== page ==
Whatever the amount or percentage is, what you are really asking yourself is whether you can do without that money in order to help a child into the property market.

One client comes to mind, who retired last year, with a net worth of about $4m. He gave his 28-year-old son $200,000 to help him and his wife buy an apartment near the city for about $800,000. It hasn’t affected his retirement income in any material way and he is deeply satisfied with the fact he was able to get his son into the market. Now, had he had five kids, his ability to help to that degree would have changed, but you have to work with the hand you are dealt.

I often hear concerns from parents around the loss of family wealth in the event of an adult child divorcing. It’s a legitimate concern but one that has solutions if you get the right advice.

EARLY INHERITANCE

Lets look at this subject in more depth. If you are 60 and your daughter is 35, helping her now with a small portion of your wealth could make a profound difference to her and a minor difference to you. However, if you go down the more traditional road of inheritance and give it all to her at your death, she could be waiting another 30 years. By the time she inherits the funds at 65, it won’t have the same impact on her life because she has lived most of it already.

The whole idea of early inheritance is giving the funds when it really matters.

LEND THEM THE MONEY

Alternatively you can lend them the money. This can take a variety of shapes and forms:

  1. These can be interest free loans, as they often are.
  2. They can be an informal handshake agreement or they can be formalised with a written agreement.
  3. They can have an indefinite repayment term, which makes it a gift by another name, or an agreed repayment timeline.
  4. The agreement  can be directly between you and your child or you can include a third party between you to formalise the arrangement.

If you lend them the money on an interest free basis, you are in effect ‘gifting’ them the interest on the money.

OFFSET ACCOUNTS

If you have the funds and your son has a mortgage, you could get them to set up an offset account so that you could simply ‘park’ your money in their offset account and save them the interest on that part of the loan. The only cost to you would be the ‘opportunity cost’ of earning a return on that money in your own bank account.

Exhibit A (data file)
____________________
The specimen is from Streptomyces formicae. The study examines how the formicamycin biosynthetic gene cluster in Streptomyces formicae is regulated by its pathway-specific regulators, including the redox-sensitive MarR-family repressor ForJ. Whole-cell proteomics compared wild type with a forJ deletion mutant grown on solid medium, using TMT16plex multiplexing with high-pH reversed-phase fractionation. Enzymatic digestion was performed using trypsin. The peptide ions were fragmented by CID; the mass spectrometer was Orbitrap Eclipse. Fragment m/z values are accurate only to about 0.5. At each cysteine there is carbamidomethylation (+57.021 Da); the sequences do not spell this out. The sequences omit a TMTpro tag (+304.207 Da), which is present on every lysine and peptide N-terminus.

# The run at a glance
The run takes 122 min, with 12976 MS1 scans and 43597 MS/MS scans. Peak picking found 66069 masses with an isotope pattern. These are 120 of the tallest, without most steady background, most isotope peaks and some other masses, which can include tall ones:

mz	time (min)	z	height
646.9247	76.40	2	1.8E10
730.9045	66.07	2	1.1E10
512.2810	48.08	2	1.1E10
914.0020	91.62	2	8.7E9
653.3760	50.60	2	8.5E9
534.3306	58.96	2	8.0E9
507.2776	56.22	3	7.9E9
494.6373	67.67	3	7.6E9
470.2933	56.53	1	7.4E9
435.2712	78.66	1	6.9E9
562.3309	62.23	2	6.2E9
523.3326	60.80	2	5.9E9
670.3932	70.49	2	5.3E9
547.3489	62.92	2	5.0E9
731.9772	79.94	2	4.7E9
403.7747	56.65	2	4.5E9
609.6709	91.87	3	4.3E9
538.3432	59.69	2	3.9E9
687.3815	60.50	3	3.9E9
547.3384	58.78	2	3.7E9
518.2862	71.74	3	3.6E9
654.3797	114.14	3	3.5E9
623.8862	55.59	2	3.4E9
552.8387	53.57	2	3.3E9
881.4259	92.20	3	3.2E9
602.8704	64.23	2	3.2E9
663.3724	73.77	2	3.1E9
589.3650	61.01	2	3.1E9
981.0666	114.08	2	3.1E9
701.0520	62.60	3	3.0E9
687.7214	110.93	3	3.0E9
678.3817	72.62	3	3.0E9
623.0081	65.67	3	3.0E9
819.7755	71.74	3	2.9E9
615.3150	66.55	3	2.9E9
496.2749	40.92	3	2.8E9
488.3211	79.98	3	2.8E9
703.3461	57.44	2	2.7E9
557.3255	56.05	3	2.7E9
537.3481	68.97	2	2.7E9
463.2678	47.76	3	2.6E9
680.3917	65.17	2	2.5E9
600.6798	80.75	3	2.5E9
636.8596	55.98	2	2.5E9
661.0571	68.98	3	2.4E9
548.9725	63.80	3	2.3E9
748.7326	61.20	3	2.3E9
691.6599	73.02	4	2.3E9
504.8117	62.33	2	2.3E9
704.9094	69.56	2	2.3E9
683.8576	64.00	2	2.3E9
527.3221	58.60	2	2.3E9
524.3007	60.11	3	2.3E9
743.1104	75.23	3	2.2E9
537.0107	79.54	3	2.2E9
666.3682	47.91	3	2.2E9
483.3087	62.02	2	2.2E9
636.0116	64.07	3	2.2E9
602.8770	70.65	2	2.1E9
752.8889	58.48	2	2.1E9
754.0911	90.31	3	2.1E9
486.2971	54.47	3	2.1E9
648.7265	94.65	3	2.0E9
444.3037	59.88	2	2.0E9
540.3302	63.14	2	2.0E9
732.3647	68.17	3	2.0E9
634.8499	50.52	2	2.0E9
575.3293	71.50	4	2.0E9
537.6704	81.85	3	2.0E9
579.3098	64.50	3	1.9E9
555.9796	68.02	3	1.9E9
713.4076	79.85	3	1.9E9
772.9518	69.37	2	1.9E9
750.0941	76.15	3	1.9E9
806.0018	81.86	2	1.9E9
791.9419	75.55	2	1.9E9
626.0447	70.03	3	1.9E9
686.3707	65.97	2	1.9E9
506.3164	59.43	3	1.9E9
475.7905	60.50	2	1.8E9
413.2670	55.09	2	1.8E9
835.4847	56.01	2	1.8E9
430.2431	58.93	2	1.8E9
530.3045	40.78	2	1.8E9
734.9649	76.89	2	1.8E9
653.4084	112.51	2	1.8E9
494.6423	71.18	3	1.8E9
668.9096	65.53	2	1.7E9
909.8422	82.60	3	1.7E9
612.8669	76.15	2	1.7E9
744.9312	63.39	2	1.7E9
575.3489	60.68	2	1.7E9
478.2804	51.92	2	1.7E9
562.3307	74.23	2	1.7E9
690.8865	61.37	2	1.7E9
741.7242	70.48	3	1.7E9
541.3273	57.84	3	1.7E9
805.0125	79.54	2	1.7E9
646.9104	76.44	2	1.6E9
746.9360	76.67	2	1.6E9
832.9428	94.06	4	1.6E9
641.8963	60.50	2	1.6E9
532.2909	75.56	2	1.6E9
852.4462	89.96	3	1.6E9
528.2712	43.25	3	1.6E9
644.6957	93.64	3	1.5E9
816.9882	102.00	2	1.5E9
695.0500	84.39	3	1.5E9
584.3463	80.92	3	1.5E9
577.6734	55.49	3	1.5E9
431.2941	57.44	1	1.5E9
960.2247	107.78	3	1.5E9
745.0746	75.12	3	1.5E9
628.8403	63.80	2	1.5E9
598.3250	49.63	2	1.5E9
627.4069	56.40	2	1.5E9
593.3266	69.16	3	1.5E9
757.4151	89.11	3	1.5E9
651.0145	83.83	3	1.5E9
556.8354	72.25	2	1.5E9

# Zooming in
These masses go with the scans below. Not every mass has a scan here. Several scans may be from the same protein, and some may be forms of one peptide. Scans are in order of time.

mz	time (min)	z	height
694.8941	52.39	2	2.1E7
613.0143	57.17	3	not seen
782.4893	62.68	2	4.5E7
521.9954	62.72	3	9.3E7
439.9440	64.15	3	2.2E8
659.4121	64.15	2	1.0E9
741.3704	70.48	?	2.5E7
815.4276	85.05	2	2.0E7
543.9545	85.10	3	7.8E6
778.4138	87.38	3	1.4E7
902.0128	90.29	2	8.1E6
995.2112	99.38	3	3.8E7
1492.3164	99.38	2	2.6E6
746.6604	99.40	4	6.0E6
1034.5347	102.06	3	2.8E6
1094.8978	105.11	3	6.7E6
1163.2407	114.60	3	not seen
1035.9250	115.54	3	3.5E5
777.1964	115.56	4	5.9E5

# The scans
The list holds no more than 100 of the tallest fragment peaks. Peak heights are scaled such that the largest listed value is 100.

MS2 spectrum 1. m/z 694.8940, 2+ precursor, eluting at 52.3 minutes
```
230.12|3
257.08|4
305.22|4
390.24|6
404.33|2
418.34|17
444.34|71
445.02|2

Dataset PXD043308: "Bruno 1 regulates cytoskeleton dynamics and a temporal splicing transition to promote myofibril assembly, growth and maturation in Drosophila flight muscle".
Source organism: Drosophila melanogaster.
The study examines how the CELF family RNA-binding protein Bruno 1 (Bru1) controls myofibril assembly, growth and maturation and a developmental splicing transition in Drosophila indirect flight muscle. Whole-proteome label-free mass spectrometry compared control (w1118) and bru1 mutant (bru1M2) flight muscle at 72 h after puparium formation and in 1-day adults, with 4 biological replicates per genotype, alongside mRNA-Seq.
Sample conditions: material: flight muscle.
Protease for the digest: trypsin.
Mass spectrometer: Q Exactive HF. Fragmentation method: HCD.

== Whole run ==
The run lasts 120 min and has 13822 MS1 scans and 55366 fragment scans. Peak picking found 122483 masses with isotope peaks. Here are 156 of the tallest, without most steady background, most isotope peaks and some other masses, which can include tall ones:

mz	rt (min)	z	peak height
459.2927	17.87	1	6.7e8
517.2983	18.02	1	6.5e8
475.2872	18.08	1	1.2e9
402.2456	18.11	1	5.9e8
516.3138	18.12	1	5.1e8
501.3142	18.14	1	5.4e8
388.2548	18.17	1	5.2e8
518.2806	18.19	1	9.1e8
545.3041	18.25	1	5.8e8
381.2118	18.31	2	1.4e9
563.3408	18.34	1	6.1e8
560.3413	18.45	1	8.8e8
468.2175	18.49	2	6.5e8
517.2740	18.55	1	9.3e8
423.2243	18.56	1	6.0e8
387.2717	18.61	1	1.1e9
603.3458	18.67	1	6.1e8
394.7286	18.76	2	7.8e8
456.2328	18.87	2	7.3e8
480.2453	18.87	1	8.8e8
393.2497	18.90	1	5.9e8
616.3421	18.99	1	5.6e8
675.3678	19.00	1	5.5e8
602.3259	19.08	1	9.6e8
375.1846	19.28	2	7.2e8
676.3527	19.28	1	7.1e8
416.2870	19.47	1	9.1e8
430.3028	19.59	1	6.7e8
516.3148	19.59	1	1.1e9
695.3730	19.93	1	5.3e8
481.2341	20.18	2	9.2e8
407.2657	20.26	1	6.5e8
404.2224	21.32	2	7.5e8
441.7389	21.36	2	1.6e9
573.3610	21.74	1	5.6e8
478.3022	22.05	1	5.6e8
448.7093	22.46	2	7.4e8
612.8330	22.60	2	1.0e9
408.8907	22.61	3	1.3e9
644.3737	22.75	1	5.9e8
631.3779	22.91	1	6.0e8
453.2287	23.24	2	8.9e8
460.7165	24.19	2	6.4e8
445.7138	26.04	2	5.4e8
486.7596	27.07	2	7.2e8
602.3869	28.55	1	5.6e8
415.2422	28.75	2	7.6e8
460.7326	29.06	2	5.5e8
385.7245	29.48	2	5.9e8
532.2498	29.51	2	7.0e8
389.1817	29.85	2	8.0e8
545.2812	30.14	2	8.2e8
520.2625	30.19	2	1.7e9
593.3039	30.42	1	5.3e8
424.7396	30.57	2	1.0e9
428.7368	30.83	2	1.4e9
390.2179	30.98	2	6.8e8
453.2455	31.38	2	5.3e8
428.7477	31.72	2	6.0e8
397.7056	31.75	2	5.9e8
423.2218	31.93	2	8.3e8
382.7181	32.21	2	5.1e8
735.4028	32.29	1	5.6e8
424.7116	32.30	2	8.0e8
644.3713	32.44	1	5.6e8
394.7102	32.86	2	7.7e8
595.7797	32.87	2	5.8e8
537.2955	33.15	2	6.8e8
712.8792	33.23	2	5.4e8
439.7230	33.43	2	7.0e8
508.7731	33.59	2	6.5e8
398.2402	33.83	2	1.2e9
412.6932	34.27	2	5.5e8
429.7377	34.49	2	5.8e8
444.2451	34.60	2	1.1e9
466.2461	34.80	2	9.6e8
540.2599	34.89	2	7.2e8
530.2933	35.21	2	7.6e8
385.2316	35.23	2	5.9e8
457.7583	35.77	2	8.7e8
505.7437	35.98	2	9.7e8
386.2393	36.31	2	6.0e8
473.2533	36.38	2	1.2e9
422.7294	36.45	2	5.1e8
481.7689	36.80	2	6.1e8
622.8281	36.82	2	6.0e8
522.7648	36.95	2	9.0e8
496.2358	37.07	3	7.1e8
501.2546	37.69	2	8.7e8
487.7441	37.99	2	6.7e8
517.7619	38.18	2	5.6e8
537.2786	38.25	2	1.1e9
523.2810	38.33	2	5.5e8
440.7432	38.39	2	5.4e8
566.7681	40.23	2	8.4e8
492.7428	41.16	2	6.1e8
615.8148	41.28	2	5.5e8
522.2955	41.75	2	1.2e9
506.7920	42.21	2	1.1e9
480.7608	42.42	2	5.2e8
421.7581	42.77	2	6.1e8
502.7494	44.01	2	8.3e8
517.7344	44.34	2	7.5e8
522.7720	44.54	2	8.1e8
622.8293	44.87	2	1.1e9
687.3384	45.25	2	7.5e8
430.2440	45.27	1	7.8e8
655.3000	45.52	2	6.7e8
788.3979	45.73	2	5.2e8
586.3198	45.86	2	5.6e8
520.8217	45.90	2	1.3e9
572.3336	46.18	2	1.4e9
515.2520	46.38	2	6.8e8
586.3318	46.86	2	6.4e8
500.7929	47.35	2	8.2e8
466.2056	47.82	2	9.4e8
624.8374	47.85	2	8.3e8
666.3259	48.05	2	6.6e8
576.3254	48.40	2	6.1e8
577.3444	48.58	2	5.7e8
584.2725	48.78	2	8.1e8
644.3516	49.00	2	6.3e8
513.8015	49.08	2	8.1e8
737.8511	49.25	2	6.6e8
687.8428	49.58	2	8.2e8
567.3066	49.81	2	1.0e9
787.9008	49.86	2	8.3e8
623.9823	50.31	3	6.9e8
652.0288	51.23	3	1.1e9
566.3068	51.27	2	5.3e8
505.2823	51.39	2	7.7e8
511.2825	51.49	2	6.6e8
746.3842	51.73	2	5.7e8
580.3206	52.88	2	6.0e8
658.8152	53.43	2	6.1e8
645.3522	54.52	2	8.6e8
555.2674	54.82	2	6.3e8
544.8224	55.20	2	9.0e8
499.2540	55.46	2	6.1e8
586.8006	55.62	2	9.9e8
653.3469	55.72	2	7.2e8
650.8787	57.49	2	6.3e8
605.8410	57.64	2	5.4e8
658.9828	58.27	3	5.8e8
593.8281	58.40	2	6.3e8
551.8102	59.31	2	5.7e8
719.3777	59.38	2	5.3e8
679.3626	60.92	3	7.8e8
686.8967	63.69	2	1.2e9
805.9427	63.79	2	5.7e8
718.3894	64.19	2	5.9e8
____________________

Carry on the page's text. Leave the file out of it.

If you had the money in your bank account you might earn 2% on which you would pay tax, but in your daughters offset account, it would save her 5% on her debt, after tax.

HECS-HELP

You could choose to pay for their university education so that they leave university unencumbered. Or if they have a HECS-Help loan, you could choose to pay it off for them, which at the very least will help with any loan applications that they make. It will increase their borrowing capacity and increase their ability to cash-flow any loans.

For example, if they are paying 6% of the gross income towards their student loan that could easily reduce their borrowing capacity by 20%.

Making any or a combination of these ideas work for you, requires customisation to your individual circumstances. There will be tax, legal and liability considerations for many of them and you would be well advised to first canvass the viability of an idea with a financial adviser. They are best suited to navigate you through the varied and interconnected areas of expertise that are required to solve this type of problem.

Watch out for our follow up article on other ways you can help support you adult children when trying to get into the property market without directly giving them the funds to do it.

What do you think about helping adult children into the property market? Join the conversation below.

Written by Frank Paul. Republished with permission of Wyza.com.au.